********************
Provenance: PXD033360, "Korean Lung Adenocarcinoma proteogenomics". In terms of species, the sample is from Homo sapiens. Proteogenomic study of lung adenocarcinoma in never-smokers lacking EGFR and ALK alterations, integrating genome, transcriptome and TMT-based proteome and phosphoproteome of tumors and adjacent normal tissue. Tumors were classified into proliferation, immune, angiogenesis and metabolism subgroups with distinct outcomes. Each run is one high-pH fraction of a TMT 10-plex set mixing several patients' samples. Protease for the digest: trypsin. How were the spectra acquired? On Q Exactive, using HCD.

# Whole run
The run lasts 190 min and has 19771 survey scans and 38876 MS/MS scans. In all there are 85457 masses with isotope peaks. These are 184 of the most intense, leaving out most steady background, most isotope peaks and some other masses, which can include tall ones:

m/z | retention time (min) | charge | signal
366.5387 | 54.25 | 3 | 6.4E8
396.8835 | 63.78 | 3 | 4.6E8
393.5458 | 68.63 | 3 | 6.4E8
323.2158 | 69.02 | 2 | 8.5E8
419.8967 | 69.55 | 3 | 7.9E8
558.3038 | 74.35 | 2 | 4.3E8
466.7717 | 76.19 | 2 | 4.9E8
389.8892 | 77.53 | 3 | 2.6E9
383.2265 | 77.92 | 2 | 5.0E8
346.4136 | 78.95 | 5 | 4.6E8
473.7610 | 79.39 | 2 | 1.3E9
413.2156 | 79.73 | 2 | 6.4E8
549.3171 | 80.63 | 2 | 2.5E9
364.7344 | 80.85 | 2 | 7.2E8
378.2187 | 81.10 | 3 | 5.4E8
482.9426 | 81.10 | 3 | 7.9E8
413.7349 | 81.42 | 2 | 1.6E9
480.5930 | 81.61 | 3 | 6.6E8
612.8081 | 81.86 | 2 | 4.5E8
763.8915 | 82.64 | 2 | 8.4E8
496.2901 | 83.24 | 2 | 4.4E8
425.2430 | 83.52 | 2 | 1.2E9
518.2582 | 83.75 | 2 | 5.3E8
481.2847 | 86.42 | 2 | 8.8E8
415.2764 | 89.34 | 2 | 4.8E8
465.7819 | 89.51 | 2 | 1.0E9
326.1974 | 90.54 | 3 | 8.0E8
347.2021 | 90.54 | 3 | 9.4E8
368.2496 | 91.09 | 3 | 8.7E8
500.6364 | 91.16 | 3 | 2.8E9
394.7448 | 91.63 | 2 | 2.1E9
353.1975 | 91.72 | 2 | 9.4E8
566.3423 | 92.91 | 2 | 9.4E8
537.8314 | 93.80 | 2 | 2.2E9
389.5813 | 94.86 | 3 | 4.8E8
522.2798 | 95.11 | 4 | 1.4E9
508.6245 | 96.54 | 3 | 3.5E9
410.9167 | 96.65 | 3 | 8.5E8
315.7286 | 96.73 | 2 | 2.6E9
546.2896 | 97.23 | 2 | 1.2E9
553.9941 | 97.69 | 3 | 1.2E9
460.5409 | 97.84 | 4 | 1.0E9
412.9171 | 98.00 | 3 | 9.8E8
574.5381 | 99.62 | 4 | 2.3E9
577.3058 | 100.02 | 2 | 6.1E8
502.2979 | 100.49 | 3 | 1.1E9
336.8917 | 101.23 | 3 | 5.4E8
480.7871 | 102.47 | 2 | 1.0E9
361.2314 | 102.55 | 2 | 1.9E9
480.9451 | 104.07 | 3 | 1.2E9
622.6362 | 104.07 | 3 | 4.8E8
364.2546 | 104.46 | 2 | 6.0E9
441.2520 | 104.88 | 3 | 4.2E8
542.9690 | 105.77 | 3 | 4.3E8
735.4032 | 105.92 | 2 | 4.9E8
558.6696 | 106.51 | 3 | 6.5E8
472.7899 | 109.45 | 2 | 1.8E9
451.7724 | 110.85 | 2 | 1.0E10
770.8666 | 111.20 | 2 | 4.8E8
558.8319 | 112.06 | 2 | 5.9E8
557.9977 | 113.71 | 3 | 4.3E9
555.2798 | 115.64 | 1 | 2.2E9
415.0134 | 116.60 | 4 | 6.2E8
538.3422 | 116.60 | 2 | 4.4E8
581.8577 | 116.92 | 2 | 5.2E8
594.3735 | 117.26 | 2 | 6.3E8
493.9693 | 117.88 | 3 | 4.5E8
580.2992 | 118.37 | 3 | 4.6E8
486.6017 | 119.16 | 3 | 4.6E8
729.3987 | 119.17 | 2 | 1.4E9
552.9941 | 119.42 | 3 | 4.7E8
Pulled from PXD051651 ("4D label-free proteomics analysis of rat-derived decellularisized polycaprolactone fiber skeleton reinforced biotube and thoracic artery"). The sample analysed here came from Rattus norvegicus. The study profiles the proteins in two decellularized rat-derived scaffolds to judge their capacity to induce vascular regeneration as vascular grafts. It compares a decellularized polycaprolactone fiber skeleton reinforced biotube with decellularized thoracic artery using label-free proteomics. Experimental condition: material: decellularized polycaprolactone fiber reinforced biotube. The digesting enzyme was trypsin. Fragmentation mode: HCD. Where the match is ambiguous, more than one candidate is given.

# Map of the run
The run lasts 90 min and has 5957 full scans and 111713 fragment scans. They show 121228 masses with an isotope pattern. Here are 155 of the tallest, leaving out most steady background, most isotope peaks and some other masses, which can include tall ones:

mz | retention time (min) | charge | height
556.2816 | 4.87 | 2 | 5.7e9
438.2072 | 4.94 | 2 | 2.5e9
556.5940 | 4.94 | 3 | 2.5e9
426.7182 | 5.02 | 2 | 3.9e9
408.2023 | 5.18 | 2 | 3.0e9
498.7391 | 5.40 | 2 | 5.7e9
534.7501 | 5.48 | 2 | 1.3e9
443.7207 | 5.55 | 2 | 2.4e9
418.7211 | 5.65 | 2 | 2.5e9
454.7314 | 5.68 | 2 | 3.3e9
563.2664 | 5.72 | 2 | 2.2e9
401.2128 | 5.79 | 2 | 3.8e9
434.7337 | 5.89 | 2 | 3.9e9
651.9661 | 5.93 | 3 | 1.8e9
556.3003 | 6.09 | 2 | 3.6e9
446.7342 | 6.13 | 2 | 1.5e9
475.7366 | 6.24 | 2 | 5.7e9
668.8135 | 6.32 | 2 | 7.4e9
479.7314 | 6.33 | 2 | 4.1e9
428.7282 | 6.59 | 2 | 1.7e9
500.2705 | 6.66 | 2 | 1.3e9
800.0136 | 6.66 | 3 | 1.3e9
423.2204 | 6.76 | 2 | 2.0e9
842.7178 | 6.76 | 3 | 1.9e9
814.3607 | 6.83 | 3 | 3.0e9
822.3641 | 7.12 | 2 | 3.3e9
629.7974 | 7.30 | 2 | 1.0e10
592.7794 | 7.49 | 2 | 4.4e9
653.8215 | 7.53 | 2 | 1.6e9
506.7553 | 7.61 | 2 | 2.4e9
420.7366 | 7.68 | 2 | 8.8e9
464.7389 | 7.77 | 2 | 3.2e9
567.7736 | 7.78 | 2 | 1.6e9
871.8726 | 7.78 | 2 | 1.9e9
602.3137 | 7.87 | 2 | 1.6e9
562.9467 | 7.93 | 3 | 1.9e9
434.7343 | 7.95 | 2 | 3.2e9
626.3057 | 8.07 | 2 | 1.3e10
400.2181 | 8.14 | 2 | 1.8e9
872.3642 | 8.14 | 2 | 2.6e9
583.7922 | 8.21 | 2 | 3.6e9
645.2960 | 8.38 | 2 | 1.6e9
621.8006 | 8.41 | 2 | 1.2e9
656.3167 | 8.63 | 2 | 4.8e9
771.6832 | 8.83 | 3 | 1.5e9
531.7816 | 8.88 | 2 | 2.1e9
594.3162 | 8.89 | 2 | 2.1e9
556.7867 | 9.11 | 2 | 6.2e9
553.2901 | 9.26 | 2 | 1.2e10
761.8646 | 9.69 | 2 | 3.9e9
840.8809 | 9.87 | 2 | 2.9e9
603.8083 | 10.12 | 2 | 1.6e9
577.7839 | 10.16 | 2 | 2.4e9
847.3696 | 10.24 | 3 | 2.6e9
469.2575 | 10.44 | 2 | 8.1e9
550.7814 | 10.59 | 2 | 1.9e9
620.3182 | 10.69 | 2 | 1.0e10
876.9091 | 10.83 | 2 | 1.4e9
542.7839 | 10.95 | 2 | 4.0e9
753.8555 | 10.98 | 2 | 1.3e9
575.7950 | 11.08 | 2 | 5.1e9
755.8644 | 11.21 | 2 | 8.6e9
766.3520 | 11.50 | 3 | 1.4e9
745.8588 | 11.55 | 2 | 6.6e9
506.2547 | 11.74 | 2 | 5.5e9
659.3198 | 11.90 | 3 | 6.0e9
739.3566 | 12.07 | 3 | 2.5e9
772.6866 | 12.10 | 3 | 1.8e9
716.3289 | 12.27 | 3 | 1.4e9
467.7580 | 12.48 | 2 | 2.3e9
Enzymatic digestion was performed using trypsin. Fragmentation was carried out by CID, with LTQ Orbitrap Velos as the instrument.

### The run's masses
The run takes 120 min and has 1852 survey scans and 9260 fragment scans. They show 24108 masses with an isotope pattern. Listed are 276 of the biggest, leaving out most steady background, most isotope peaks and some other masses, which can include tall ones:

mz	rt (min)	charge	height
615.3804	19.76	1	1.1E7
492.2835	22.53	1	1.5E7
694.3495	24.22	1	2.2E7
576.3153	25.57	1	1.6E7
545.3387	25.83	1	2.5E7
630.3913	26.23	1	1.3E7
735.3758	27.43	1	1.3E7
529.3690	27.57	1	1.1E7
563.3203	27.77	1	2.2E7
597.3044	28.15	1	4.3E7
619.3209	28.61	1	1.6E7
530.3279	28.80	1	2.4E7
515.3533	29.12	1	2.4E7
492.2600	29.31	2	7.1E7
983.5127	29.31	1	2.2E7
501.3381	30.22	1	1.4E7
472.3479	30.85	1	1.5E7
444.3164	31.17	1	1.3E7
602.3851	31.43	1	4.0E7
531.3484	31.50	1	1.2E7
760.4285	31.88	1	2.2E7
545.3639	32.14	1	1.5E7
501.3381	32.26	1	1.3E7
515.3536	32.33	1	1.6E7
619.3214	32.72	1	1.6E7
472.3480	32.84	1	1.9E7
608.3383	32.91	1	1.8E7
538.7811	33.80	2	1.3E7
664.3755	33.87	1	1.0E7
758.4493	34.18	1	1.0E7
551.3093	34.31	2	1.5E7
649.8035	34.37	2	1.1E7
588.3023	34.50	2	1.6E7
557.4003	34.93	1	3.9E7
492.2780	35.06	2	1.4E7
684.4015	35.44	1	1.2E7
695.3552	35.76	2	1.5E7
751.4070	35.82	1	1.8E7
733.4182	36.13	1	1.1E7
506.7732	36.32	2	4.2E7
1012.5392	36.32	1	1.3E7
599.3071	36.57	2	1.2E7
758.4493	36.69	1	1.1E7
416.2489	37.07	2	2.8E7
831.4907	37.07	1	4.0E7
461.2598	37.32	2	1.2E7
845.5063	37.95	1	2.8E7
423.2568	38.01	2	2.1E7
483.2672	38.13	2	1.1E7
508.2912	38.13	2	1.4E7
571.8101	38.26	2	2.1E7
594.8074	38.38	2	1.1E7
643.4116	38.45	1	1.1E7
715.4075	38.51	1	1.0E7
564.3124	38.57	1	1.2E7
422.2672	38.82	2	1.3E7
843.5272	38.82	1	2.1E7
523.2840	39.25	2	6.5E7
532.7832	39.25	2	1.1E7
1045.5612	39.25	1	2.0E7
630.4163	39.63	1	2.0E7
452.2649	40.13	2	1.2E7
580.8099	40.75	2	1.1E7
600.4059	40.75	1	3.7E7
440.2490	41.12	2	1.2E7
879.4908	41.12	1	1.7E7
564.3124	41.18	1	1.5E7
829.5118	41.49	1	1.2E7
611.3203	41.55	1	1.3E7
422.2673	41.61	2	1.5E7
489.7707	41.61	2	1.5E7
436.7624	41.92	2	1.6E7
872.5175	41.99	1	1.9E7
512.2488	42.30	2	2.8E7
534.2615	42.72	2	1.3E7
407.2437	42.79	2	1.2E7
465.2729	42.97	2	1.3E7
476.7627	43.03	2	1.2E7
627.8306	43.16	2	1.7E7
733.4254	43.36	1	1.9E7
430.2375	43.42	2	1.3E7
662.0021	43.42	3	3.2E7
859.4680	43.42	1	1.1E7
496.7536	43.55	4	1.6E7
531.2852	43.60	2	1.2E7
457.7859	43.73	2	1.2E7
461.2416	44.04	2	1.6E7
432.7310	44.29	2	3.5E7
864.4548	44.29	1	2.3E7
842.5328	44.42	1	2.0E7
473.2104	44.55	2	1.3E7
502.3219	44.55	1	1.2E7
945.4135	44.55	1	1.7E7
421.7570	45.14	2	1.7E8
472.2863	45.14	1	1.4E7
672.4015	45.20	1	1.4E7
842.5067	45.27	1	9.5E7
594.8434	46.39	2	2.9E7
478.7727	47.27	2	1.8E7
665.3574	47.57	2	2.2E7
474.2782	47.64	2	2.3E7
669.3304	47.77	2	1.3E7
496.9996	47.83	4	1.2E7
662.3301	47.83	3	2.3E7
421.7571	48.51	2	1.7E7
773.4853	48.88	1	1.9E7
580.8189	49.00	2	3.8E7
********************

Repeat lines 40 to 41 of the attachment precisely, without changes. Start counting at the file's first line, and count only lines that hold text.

522.2798 | 95.11 | 4 | 1.4E9
508.6245 | 96.54 | 3 | 3.5E9